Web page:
Mentally Ill

Adam Lanza is the 20-year-old who shot and killed his mother, entered Sandy Hook Elementary School, and shot and killed 6 adults and 20 first graders. As reported in the New York Times, the State of Connecticut has issued a report with more details about Adam’s life at home and his bizarre behavior. His case is an extreme example of a young man who was clearly mentally ill. His mother had him in counseling and he reportedly was prescribed medication but would not take it. He spent the final months of his life mostly alone in his room. He was preoccupied with violent video games, one of which was called “School Shooting.” He possessed a video of a child being shot. One of his pictures was of himself with a gun to his head. He had clippings throughout his room of school shootings. For a 5th grade class project he produced a book called “The Big Book of Granny.” It depicted a Granny with a cane that shot people. In the 7th grade, a teacher noted he was intelligent but was obsessed with violent imagery. His mother would take him to a shooting range. She was planning on buying him a pistol for Christmas. Instead he took several of her guns, killed her while she slept in bed, and went to Sandy Hook School to shoot the staff and the children.

What to do and where to go for help:

1. Remove any guns, weapons or implements for hurting others or themselves from the home. Do not have guns and ammunition available for your young adult with mental illness to access. Do not promote shooting or possession of any weapons with a mentally ill adult. Generally the first person killed by a mentally ill adult, young or old, who commits violence will be against their parents, their spouse or their relatives in the home.

2. Seek mental health treatment for your young adult. Consult a psychiatrist and a psychologist. Make sure the treating doctors know all that is taking place at home and your concerns about the mental health of your young adult.

3. It is quite common for a mentally ill young adult to not take the medication that has been prescribed for them by a psychiatrist. If your young adult is making threats to harm someone else or themselves, call the police and request a mental health detention and examination to determine whether they are a danger to themselves or others. In California this is called a Welfare and Institutions 5150 evaluation. If your adult has had such a commitment, they are not permitted to possess or own firearms.

4. The likelihood is that your young adult will be kept a day or two in a mental health unit for an evaluation and released. Be sure to let the staff at the mental health unit know all the concerning facts about your young adult and why you believe they are a danger to others or to themselves.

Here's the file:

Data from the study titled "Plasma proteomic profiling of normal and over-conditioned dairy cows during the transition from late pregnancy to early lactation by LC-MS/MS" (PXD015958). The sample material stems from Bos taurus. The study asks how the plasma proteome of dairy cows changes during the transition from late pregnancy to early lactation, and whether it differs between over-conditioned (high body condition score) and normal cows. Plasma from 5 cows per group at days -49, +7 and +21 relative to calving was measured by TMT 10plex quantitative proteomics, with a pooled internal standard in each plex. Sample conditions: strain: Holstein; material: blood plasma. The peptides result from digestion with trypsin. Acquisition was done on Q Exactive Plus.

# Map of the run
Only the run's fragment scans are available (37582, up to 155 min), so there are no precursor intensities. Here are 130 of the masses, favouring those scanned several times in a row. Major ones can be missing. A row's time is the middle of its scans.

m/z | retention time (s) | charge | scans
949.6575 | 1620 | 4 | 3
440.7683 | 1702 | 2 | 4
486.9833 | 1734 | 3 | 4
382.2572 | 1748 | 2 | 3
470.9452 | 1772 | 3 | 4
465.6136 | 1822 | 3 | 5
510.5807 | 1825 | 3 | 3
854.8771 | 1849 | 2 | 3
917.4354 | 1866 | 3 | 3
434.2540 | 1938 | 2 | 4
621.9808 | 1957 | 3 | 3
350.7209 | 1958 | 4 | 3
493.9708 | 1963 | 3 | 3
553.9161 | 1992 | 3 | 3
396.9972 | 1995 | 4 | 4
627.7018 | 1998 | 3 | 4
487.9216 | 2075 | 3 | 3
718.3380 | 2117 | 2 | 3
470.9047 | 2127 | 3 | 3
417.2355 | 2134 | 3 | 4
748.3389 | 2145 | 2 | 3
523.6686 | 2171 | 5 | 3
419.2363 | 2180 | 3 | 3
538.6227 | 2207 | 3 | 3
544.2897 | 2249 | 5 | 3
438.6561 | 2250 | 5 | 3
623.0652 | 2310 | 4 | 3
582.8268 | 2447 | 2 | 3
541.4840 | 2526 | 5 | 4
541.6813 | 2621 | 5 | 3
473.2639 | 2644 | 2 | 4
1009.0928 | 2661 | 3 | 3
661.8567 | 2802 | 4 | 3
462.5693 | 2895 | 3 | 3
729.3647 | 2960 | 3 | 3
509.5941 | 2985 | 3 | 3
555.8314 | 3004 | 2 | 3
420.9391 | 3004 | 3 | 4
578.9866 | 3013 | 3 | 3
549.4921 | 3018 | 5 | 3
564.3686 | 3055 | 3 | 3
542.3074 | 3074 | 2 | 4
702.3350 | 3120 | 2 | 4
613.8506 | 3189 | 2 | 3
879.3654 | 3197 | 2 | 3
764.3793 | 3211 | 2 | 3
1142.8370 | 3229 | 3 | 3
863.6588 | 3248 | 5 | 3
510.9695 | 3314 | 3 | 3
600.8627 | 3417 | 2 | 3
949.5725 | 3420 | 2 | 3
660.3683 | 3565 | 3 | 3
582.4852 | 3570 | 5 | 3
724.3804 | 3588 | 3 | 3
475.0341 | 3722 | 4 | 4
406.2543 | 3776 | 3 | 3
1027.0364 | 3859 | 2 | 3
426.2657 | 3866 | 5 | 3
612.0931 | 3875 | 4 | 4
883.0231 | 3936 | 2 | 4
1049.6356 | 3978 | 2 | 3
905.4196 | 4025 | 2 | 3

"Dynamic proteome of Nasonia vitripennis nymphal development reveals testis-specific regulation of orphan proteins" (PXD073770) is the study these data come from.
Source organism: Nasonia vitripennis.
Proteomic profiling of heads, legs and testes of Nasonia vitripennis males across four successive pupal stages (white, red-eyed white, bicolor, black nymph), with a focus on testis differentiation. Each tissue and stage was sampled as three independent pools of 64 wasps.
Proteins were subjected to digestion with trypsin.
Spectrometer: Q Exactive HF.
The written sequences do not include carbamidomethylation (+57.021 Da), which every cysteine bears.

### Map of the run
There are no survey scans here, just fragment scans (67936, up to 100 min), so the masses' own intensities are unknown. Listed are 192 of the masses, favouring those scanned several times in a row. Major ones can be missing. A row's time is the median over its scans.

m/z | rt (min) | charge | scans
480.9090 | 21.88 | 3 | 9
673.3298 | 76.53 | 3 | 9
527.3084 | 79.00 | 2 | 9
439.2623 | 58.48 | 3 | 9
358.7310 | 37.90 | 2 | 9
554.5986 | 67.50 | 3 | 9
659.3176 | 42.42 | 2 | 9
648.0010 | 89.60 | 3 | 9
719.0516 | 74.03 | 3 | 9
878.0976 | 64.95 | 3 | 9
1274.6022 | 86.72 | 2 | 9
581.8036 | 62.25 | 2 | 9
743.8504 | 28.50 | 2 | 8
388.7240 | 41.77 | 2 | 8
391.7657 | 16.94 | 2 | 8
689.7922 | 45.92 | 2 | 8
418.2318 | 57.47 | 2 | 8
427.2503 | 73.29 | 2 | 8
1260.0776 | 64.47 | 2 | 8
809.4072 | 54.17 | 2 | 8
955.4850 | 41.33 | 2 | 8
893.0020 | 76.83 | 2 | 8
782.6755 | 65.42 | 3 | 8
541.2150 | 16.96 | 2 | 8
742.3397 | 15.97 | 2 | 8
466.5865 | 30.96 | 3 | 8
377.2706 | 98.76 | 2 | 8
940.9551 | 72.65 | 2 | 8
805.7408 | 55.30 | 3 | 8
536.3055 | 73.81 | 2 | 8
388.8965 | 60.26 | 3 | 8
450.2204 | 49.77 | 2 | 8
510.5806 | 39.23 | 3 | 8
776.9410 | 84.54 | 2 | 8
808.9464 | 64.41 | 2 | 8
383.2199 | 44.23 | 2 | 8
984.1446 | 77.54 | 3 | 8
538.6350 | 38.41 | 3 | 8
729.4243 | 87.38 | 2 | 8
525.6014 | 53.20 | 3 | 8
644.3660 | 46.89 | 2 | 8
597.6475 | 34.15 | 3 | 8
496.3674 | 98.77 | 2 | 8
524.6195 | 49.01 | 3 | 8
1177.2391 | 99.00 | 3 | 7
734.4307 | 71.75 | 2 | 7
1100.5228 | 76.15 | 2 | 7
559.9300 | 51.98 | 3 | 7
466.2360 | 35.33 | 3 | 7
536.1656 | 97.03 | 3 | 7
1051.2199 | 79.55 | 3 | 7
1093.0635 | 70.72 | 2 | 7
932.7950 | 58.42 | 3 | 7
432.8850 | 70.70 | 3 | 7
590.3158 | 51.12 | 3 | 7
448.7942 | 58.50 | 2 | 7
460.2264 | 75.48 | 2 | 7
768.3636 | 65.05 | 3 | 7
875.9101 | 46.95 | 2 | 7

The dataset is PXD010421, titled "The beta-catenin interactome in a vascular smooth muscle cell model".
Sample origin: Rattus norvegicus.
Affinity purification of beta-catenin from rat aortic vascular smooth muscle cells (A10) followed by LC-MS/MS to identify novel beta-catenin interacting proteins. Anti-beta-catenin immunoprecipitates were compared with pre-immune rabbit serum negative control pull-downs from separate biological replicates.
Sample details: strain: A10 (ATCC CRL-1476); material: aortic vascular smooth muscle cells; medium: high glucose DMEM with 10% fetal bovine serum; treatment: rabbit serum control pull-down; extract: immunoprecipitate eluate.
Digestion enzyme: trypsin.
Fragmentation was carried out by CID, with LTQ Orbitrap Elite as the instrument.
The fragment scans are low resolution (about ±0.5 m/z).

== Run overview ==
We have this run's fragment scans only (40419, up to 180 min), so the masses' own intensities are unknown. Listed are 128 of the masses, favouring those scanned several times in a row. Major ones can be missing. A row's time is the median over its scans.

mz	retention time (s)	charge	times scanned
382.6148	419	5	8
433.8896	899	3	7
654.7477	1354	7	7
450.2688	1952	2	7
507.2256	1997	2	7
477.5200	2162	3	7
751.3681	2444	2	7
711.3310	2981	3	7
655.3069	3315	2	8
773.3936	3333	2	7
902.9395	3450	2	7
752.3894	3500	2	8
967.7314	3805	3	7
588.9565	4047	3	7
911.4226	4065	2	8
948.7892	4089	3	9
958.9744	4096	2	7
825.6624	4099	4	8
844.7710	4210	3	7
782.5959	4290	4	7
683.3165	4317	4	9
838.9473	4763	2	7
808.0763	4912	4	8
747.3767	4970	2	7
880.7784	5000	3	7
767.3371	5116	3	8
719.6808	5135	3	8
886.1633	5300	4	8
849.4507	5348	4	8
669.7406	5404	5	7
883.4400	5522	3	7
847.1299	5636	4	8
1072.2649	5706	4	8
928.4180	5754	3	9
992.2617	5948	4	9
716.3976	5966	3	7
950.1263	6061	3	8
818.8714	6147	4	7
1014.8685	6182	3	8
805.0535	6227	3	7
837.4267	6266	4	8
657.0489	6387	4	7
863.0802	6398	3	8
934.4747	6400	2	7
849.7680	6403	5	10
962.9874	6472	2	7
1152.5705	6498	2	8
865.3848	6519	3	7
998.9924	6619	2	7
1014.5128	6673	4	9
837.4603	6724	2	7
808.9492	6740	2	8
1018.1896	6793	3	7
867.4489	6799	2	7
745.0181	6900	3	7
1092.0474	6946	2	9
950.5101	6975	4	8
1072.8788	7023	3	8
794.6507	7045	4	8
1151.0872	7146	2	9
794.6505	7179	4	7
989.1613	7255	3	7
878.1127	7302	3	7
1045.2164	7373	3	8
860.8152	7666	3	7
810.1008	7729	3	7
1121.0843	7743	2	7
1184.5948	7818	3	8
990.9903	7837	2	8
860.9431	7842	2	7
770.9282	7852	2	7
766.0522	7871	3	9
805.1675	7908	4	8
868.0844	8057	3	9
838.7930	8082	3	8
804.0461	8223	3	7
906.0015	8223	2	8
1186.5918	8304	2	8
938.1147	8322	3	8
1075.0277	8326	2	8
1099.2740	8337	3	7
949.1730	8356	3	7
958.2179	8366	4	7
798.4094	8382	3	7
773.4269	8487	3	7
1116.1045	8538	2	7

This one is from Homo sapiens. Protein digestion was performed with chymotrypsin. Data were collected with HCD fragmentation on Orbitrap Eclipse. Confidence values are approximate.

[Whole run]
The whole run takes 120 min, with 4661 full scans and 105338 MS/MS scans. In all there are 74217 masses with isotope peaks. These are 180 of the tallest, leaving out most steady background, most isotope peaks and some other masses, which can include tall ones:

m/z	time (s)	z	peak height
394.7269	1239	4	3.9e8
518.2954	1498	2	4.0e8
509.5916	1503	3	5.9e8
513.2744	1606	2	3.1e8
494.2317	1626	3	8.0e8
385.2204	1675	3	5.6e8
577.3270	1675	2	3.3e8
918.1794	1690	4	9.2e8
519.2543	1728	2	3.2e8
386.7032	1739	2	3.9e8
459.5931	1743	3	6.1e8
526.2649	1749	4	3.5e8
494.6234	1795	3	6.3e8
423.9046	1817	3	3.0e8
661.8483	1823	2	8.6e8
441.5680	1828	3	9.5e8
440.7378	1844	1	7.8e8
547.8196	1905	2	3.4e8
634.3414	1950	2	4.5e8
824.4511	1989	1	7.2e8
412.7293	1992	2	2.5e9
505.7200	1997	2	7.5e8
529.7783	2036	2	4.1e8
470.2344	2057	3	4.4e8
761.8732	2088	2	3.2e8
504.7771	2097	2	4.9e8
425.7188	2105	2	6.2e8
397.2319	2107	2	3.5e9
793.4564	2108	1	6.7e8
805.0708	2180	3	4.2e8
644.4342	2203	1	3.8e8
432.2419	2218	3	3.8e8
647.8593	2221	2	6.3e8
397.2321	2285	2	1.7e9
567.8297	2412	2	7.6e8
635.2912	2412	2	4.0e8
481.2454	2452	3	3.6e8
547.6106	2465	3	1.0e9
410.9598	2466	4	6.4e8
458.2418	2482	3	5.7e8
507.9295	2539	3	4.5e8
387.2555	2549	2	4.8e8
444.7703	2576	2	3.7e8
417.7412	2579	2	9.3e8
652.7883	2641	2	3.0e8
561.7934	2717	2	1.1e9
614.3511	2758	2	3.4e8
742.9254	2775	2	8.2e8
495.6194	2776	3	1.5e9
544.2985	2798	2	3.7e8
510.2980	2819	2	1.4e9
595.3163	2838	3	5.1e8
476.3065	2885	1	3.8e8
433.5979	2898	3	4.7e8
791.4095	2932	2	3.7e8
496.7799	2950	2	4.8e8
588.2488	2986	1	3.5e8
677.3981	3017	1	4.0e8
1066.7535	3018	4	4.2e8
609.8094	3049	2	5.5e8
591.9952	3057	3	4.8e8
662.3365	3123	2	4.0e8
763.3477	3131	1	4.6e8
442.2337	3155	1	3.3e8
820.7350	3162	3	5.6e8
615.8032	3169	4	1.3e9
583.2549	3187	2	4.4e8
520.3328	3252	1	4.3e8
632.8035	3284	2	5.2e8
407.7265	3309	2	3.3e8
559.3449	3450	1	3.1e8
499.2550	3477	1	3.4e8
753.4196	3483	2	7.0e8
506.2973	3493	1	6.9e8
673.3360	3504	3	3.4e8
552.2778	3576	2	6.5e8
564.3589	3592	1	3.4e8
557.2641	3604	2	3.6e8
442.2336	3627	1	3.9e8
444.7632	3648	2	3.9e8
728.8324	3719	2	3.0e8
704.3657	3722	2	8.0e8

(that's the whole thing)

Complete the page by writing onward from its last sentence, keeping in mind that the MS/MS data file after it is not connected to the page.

5. Have the psychiatrist to make a referral to County Mental Health for an evaluation to determine whether a mental health conservatorship should be established for your adult child.

It has been my experience most County Mental Health evaluators don’t want to impose a conservatorship on young adults. If the schizophrenia and paranoia is drug induced, they will not want to handle them. Young adults are harder to handle than older adults and trying to find a suitable placement can be difficult.

Assuming you have tried all of the above and gotten nowhere. Your mentally ill young adult is not taking their medication. They still have fantasies of death and dying. They still want to watch and play violent video games. You are scared of being killed or that someone close to you may be killed. I would tell you to see if you can have your young adult arrested for a violation of the law. Have they stolen from you, assaulted you, and/or broken into your room/home? If so, call the police and demand they be arrested. Sadly our mental health hospitals today are our county jails and state prisons. When your young adult is in custody, they will soon enough come to understand that if they want to get out of custody they will have to agree to regularly take their medication and abide by the conditions of their release. If they are not following the orders of the court, they are subject to going back to custody.

If none of the above has worked, give consideration to removing your mentally ill adult from your home. Once again, generally if someone is going to get killed, it starts in the home. If you get a restraining order against your young adult and they violate the order, you can ask the court that they be arrested for violations of the restraining order. If they are having to make it on the streets on their own, you are hoping they will come around to agreeing to take their medication and co-operate with their treatment providers as a condition of returning home..

Consult with a local defense attorney in your community who has a reputation for handling mentally ill clients and is familiar with the services in your community for such individuals.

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